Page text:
The Girl Who Married a Lion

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The Girl Who Married a Lion: Adult Edition: by Alexander McCall Smith, book reviewI’ve been a fan of Alexander McCall Smith for some years now – his novels are light, gently amusing and always an enjoyable and easy read. He is most famous for his No. 1 Ladies Detective Agency series, set in Botswana, and he love Africa. He has also published a collection of African folk tales, The Girl Who Married A Lion; this was originally published in 1989 as The Children of Wax, but has been updated since then and includes tales from Zimbabwe and Botswana.

I’ve often seen The Girl Who Married a Lion on library shelves, but was never particularly desperate to read it. However, when I spotted it in the recent Kindle book sale for only £1.06, I thought “why not?”. The Kindle edition which I purchased was called the Illustrated Children’s Edition, but the Kindle edition certainly contains no pictures – although I assume the print version does.

McCall Smith collected these tales from the people of Zimbabwe and Botswana. Like many African cultures, they have a strong oral tradition when it comes to storytelling. These stories, and others like them, would be passed down from generation to generation through spoken storytelling. This oral style is immediately evident in the style that McCall Smith has written the stories – you can imagine them being told aloud by a village elder to teach the children about morality and honesty. The style can seem slightly off when you are aware of it as being written down, but the trick is to immerse yourself in the tales and imagine yourself in Africa, perhaps at sunset beside a fire. That’s what I did at any rate!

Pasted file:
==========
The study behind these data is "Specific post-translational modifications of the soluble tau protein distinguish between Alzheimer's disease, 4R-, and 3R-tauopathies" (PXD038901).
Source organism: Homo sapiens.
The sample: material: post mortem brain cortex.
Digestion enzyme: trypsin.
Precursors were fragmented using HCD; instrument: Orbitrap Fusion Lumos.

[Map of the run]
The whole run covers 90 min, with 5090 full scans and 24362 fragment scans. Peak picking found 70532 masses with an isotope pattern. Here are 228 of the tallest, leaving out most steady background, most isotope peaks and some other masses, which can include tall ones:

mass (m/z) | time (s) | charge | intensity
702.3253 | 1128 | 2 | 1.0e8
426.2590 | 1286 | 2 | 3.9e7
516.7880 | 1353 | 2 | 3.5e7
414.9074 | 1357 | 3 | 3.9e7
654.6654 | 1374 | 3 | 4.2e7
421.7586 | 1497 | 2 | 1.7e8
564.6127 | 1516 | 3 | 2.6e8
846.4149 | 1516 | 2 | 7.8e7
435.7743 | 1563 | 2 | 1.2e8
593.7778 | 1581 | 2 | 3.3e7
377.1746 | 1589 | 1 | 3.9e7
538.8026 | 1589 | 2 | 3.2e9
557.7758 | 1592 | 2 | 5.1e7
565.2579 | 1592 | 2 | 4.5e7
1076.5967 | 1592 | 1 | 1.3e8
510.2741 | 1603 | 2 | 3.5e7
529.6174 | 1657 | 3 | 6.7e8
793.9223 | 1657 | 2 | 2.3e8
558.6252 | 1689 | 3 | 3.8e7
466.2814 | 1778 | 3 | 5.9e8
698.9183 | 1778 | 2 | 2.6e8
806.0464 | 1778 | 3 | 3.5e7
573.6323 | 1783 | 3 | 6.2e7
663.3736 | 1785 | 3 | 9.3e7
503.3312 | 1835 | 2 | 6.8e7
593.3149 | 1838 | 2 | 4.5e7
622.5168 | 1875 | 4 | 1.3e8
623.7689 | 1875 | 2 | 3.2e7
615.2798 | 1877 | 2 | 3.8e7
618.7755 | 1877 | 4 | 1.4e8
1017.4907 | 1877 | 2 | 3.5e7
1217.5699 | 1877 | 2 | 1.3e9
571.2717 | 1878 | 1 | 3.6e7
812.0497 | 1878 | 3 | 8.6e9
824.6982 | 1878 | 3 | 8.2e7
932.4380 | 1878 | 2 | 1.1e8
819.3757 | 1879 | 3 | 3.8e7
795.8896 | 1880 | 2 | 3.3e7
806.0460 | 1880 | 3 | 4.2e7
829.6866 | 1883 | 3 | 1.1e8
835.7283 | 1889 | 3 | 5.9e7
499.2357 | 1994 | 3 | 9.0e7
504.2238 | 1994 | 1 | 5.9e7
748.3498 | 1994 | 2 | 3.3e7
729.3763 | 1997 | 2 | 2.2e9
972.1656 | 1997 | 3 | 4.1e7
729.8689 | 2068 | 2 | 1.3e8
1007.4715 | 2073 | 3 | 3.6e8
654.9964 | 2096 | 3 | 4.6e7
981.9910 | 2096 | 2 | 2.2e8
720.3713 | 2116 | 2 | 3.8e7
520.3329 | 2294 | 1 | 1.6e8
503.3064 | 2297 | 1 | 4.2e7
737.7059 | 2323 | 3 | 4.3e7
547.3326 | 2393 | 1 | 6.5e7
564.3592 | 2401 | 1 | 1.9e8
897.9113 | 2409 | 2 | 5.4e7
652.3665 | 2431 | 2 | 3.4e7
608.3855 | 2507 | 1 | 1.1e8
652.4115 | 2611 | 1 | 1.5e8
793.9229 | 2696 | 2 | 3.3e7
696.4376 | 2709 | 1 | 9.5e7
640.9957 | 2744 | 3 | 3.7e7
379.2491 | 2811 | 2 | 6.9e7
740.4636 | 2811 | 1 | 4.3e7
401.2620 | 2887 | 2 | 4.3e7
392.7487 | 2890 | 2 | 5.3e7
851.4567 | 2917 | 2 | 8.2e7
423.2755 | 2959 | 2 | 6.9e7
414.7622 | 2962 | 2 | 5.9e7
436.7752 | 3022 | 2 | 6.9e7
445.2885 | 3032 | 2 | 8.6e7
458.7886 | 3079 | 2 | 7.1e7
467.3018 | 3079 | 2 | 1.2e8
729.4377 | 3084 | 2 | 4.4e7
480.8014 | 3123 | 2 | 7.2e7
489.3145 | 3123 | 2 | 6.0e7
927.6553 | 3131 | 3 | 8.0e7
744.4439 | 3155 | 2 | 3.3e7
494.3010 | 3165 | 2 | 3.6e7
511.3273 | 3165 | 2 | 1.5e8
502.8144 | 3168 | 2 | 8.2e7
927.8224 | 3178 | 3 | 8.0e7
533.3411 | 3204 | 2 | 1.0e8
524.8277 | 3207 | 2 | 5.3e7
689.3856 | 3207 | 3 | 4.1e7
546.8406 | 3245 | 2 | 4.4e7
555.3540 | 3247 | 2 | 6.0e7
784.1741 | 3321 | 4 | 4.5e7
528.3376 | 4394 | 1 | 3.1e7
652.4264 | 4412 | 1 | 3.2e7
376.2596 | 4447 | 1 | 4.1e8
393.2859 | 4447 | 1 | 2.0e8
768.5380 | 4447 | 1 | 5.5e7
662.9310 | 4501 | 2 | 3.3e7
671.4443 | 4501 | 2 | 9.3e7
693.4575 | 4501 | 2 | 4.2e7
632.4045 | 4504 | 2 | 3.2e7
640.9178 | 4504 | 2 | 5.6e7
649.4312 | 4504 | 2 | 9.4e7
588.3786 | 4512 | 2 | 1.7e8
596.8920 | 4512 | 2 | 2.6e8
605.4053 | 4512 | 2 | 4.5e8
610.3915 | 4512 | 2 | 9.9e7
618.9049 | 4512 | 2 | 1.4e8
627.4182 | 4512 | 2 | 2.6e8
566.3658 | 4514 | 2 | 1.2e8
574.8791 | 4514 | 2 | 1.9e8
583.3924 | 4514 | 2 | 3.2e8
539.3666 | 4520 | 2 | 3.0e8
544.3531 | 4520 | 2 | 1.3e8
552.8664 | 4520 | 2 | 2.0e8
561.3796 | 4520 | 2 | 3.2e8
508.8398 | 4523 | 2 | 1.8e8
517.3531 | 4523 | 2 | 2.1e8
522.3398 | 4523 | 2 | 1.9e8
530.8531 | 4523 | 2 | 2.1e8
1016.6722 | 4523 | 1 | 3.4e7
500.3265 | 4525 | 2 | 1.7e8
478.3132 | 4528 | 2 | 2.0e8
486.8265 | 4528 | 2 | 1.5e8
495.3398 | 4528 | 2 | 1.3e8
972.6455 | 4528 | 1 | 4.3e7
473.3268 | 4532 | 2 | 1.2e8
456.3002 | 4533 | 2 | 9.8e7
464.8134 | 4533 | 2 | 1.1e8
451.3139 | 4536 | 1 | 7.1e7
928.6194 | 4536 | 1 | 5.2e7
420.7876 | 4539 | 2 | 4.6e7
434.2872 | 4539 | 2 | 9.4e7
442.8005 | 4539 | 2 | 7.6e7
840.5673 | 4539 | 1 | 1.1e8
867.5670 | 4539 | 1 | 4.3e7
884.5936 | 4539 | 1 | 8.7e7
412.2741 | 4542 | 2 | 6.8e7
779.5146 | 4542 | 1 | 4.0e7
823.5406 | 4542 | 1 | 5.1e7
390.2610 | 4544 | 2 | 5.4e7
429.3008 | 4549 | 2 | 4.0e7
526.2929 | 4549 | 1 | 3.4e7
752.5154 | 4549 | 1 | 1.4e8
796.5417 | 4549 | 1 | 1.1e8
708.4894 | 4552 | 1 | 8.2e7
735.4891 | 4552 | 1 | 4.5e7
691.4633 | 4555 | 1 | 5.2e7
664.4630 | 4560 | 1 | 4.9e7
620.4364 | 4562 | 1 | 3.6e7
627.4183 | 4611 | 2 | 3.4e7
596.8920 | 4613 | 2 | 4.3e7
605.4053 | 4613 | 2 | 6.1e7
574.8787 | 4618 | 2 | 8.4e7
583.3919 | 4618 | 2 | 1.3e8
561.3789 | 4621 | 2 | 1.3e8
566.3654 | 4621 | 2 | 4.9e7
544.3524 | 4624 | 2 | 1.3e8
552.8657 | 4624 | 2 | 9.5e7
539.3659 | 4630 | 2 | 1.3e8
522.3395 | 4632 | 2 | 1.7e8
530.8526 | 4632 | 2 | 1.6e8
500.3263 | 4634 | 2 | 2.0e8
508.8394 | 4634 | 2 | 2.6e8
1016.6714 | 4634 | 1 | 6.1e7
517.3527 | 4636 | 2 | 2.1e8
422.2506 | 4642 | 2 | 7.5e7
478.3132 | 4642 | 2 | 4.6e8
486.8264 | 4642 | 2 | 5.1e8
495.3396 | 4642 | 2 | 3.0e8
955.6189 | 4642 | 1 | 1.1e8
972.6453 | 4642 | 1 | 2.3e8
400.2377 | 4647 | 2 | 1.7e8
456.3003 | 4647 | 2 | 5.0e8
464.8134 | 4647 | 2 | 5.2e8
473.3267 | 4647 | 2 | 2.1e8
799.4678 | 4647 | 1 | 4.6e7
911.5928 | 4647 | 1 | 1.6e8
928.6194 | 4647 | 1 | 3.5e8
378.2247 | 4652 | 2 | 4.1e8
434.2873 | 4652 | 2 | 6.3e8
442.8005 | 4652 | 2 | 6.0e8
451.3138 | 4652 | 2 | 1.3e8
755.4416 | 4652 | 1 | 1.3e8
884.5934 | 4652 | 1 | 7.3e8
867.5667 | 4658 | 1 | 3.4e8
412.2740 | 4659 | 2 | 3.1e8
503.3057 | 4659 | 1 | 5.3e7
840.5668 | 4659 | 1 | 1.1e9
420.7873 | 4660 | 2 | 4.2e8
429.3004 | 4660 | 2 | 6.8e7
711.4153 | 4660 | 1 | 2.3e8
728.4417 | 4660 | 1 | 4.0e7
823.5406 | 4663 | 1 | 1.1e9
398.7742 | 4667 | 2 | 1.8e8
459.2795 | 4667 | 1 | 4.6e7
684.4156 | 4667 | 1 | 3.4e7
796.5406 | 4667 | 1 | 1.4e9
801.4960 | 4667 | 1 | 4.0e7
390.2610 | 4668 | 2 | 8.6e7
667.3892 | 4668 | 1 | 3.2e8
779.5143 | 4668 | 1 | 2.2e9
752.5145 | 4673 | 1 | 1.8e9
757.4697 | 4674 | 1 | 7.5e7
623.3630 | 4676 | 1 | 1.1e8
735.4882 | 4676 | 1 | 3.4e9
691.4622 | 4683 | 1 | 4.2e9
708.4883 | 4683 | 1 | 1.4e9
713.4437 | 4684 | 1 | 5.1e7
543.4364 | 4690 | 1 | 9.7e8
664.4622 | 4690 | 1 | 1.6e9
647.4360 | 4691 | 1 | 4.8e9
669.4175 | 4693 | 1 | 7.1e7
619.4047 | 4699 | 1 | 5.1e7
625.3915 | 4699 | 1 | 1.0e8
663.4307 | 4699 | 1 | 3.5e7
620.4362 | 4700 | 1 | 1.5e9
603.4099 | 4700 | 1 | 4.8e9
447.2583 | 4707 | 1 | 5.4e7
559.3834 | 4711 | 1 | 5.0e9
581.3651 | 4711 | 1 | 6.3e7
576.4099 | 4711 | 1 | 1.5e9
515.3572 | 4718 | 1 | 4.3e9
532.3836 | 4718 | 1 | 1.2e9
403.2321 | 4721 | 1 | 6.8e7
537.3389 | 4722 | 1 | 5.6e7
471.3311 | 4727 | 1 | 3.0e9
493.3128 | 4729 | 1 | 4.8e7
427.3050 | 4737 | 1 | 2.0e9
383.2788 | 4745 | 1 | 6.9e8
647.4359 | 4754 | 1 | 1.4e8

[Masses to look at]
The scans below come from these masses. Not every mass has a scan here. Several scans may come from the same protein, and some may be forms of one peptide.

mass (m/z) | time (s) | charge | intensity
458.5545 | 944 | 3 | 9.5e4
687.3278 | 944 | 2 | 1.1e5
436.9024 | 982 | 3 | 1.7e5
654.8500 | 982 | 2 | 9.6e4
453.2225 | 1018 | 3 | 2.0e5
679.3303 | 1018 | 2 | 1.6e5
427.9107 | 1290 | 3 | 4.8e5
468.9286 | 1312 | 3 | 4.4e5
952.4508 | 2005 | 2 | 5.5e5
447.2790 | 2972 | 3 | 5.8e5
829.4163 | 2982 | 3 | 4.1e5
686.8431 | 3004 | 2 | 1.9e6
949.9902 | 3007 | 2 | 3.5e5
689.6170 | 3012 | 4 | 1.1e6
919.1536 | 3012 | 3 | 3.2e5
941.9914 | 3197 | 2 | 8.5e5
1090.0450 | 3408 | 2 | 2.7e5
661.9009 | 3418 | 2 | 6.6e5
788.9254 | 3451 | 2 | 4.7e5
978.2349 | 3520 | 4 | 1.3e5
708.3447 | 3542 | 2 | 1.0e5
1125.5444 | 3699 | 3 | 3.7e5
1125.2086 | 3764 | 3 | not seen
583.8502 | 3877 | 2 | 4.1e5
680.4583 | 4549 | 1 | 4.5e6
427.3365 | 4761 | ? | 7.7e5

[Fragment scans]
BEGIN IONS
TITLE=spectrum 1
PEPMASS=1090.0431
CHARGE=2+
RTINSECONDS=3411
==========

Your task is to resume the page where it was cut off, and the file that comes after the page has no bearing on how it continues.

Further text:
The stories themselves all have a moral. The people and animals in them who are dishonest or tricky usually get their comeuppance, and so we see that we should not be like this. On the other side of the coin, those who are good and honest and fall victim to those who are less so will usually have the happy ending that they deserve.

“I found myself transported to Africa, thanks to both the nature of the stories and the style in which McCall Smith has written them.”

Many of the stories feature animals, who talk and work together, and often communicate with humans. While to many of us this may seem an unrealistic (if enjoyable) aspect of the story, there is something very natural about the animals involvement in these African tales. They fit. While I was reading The Girl Who Married a Lion, I did not question the animals roles at all (well, possibly with the exception of the lion who survived having his skin removed by a hare). There are other elements to the stories which would seem unrealistic in another context, such as the tree which dispenses vast quantities of food.

The stories are all very short, some of them only a few Kindle pages long. Sometimes this didn’t bother me, but at other times it did. I started to get really into a story, to become invested in its characters future, and then it was finished, which seemed disappointing. However, bearing in mind that these stories are written for children and adults, the length of them would be good for keeping a child’s attention.

I will say one word of caution about children reading this though – there is quite a lot of death in these stories, and often of the “good” characters. The deaths are written in a very matter-of-fact style, and are not gory, but young children might find it upsetting.

I thoroughly enjoyed The Girl Who Married a Lion, it was a short and relaxing read. I found myself transported to Africa, thanks to both the nature of the stories and the style in which McCall Smith has written them. While the length of the book means it is probably not worth full price, it is one to look out for in sales or your local library.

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Girl Who Married a Lion, The
by Alexander McCall Smith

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Written by eilidhcatriona

A Scottish lass in her late twenties living in London. A prolific reader always interested in something new.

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